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Jazzy Jefferson’s journey with NIL deals

Tatum Mogck
Jazzy Jeferson ‘24 is the first Wofford athlete to receive an NIL deal. Jefferson partnered with Sully’s Steamers for her deal.

The National Collegiate Athletic Association (NCAA) recently began allowing Name Image and Likeness (NIL) deals for college athletes in 2021. Before the ruling, athletes were forced to choose between professional careers and collegiate sports. This issue most notably impacted female gymnasts.

Gymnasts often peak in their teenage years, meaning gymnasts used to have to make a choice between capitalizing on their athletic ability or pursuing collegiate training. They tended to have shorter careers because they were forced to make the choice. 

As stated in “The changing world of Simone Biles and US women’s gymnastics team,” a CNN article published in 2021, the story of Simone Biles, the most decorated gymnast of all time, paints the picture of the evolving landscape of the NCAA. 

In 2015, a year before the Rio Olympics, Simone Biles turned down her full scholarship to UCLA and turned her career professional. With the new changes that the NCAA made to allow college athletes to make money off of NIL deals, the field of women’s gymnastics in the United States became a more mature crowd.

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In 2024, Wofford athletes are pursuing these new opportunities by entering Name, Image and Likeness deals while competing on the collegiate level. Jazzy Jefferson ‘24, Wofford track star from Knoxville, TN, has been pursuing these opportunities during her collegiate athletics career. 

For Jefferson, the 2021 NCAA ruling on NIL deals opened up profitable opportunities for her, as managing being a full-time student-athlete leaves little room for a job. 

“I saw (this change) as a great opportunity to gain profit off of my own name (and) to earn money through sponsorships and endorsements,” said Jefferson. “I also saw it as an opportunity that allowed me to capitalize on my athletic abilities to earn money while in college because being a student-athlete is time consuming and leaves little time to get a job.”

Jefferson began running soon after she began to walk at 3-years old. Starting her track career by competing in the 5-year old division, Jefferson has always been naturally gifted in the sport. 

“Track is something that has always come naturally to me and gave me the opportunity to stand out on my own. Growing up with older brothers who also played sports and succeeded in them, influenced me to be great at something as well, which drove my competitiveness,” said Jefferson.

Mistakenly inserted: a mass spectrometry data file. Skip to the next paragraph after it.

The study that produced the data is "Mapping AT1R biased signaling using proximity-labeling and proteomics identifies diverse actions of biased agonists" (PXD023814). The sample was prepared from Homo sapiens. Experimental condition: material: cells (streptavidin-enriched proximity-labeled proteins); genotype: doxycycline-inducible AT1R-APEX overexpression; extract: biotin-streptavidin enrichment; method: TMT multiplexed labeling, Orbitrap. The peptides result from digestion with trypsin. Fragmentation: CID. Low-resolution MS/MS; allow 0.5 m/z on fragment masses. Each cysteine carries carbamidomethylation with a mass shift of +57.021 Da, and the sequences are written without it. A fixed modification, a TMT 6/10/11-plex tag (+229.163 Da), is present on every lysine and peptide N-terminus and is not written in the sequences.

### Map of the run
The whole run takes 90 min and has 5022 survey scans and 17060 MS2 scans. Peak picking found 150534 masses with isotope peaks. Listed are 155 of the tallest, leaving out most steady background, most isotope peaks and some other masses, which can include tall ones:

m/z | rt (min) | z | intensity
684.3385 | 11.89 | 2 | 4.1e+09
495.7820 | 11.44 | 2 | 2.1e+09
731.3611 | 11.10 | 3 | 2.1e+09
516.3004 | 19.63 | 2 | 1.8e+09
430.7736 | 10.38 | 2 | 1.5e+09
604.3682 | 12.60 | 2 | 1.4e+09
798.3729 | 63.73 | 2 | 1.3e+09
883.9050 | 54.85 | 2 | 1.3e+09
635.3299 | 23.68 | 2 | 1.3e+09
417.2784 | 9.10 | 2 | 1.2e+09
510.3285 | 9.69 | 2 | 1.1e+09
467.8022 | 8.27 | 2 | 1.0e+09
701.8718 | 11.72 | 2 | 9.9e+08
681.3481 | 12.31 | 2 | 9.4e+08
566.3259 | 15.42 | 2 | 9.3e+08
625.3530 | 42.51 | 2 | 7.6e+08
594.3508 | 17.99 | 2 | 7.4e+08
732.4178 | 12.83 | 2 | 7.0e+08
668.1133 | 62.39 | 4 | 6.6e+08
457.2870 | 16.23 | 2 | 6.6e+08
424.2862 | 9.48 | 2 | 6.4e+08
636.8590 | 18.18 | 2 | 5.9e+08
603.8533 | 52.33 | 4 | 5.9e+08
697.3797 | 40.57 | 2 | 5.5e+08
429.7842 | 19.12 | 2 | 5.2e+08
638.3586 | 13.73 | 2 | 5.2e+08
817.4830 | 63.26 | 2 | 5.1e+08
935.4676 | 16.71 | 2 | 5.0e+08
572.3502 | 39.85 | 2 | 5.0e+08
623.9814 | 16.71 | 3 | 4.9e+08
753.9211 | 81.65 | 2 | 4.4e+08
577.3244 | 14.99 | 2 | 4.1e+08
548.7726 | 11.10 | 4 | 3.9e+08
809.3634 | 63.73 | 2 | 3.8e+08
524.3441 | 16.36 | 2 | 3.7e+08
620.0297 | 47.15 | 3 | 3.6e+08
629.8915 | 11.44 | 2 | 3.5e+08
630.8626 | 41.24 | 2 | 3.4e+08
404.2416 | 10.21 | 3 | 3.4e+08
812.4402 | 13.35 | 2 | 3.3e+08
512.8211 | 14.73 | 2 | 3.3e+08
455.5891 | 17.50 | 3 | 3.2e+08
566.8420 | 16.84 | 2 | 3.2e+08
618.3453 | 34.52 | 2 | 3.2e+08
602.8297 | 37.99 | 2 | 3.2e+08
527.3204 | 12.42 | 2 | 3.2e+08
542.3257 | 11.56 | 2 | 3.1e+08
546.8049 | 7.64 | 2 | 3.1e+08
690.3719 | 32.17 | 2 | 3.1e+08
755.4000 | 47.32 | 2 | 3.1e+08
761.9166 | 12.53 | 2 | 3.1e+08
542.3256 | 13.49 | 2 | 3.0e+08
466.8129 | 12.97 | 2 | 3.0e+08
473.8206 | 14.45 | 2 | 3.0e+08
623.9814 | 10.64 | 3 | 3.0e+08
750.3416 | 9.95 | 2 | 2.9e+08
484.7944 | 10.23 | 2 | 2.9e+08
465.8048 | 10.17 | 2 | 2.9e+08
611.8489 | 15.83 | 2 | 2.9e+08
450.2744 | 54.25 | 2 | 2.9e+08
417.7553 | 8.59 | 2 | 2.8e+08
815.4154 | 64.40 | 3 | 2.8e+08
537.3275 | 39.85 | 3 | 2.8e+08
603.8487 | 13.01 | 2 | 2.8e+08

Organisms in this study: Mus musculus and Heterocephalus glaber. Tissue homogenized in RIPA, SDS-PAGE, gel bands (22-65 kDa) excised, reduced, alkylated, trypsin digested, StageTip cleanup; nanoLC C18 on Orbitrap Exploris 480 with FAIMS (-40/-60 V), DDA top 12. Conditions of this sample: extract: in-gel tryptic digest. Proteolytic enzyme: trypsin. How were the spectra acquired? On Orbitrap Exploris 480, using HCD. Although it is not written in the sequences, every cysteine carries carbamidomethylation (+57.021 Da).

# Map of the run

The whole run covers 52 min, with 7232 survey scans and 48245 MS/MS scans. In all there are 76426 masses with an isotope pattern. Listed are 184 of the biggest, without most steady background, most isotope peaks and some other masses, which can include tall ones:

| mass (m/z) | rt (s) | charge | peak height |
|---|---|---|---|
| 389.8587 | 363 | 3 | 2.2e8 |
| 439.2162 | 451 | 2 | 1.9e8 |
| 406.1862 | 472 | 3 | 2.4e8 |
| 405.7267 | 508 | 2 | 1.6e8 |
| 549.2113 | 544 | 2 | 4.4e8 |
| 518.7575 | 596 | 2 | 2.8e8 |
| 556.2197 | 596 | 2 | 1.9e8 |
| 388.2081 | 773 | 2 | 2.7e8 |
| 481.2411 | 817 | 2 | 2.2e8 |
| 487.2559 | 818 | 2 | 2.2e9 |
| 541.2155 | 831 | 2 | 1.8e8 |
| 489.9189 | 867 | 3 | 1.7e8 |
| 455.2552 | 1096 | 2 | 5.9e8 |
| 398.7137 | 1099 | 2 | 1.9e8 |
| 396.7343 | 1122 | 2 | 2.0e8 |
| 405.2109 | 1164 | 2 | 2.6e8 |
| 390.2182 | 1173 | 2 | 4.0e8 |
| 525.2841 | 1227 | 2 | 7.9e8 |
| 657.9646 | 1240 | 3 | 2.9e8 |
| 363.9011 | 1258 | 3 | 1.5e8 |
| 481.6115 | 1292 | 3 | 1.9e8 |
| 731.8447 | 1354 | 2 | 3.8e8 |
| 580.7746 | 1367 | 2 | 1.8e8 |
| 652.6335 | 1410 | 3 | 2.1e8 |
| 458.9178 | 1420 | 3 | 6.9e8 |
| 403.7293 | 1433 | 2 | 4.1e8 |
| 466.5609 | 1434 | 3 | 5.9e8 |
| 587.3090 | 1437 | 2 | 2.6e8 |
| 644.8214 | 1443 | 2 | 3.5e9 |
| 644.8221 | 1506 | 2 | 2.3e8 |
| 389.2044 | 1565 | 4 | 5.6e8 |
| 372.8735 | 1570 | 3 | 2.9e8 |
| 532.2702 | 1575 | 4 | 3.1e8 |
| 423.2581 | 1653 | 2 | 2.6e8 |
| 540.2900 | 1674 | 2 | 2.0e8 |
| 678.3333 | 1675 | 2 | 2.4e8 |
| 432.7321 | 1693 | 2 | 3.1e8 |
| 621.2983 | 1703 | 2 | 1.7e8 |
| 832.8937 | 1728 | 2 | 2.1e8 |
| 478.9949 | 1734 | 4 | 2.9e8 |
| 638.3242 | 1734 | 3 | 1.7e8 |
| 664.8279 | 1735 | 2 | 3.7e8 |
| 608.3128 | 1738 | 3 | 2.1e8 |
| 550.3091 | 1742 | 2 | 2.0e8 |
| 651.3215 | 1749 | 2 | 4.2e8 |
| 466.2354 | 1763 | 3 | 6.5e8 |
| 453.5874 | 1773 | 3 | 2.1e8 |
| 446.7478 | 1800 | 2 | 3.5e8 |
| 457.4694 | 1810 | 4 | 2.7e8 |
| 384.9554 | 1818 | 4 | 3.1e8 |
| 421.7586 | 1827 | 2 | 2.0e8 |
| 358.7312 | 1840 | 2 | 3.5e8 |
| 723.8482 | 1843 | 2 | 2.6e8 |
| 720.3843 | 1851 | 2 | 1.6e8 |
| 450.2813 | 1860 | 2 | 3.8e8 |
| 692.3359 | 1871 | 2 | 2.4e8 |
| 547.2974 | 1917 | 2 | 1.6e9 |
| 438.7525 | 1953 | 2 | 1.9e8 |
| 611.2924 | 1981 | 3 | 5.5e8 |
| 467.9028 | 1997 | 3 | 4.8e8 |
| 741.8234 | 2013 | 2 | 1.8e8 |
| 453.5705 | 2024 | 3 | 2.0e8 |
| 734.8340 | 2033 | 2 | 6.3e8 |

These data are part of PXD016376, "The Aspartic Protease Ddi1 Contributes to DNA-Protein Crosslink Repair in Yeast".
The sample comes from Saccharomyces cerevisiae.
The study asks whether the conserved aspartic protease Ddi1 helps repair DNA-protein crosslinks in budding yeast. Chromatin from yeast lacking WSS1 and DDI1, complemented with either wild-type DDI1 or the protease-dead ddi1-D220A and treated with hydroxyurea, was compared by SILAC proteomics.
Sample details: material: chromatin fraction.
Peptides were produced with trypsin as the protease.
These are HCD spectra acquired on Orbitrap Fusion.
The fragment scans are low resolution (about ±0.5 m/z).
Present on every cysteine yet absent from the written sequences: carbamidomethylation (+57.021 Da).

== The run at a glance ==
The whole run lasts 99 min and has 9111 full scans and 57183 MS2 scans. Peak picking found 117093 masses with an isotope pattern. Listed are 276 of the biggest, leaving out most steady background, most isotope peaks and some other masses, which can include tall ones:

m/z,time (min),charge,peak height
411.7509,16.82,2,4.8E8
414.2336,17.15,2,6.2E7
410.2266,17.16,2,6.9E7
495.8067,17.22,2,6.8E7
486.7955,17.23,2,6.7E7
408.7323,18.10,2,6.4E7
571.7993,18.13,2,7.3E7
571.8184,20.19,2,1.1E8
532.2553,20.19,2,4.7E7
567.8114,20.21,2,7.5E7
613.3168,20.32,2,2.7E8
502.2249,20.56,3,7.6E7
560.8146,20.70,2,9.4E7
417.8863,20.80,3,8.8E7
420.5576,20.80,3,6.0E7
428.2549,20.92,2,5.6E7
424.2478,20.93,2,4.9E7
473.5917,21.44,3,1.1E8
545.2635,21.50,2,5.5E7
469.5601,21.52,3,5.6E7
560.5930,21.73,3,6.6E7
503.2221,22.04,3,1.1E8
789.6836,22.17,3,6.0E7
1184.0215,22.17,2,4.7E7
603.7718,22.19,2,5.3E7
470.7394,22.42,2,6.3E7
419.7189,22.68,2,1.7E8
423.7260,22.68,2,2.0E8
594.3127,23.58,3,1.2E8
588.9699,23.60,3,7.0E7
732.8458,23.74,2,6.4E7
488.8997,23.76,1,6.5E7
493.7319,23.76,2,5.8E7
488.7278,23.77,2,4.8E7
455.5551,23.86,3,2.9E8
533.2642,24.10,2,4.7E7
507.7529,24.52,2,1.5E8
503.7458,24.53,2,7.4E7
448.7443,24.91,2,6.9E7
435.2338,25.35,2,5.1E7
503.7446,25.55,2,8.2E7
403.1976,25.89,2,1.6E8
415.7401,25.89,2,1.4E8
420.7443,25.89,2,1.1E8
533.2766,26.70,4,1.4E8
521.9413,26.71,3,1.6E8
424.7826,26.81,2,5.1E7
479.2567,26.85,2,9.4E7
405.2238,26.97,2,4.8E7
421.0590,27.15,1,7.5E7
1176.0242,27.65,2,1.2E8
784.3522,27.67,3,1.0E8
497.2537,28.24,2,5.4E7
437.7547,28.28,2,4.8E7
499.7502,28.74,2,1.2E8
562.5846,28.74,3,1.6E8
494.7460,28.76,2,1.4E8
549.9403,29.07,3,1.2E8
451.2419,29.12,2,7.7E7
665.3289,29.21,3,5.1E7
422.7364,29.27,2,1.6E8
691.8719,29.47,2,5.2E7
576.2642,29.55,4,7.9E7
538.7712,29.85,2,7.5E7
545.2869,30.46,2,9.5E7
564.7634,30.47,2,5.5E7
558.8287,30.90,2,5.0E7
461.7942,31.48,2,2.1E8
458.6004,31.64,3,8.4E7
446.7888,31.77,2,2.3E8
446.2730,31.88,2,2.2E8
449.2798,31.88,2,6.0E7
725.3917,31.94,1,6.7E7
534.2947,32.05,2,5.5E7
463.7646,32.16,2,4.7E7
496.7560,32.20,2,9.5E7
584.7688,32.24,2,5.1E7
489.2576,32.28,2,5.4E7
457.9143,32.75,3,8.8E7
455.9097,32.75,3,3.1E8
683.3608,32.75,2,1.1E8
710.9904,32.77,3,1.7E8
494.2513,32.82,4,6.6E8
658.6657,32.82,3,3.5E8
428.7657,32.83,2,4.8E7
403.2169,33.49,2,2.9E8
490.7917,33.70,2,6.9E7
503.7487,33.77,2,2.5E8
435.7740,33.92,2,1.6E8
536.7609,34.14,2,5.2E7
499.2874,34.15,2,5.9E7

Though she had a natural aptitude for running, the sport has maintained its difficulty for Jefferson. In her sophomore year of college, Jefferson realized that the sport will never get easier. 

“Once I got rid of the mental block that it was tiring and difficult, and believed in myself that I can conquer difficult obstacles, my love for the sport grew even more, where I started to see better results,” said Jefferson. 

Jefferson is the true example of how competition and resilience spurs growth. She is constantly pushing herself in athletics by breaking personal records, school records and consistently placing in her events. Her strongest event is the 400 meters, but she also competes in the 200 meters, 4×100 meters and 4×400 meters.

She is a senior, but her drive has not faded. In the 2023- 2024 track season, Jefferson broke the college’s record for the 400 meters in the outdoor season opener, running a 54.63. Two weeks later, Jefferson shattered the record again, for the 400 meters. The Southern Conference named Jefferson the Athlete of the Week the second week of April.

In addition to athletics, Jefferson excels in academics. Jefferson, a sociology and anthropology major, has made the Southern Conference Academic Honor Roll several times, earning her spot on the list for the 2021-2022 and 2022-2023 school years. 

In early March, Jefferson acquired an NIL deal with Sully’s Steamers located in the Hub across the street from campus. Her successful athletic career makes her an ideal candidate for partnering with local businesses. 

Though this is the only NIL deal Jefferson is currently in, she hopes to acquire more. 

Currently, Jefferson plans on working at an IT Consulting Firm in Atlanta starting in the fall. However, if her running continues to improve, as has been the trend this season, Jefferson will consider the possibility of becoming a professional athlete. 

She is a dedicated student athlete, fueled by a passion to always be better. Whatever the future holds for Jefferson, she is destined to excel in what opportunities come her way. 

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Katie Kirk
Katie Kirk, Managing Editor
Government Major from Greenville, SC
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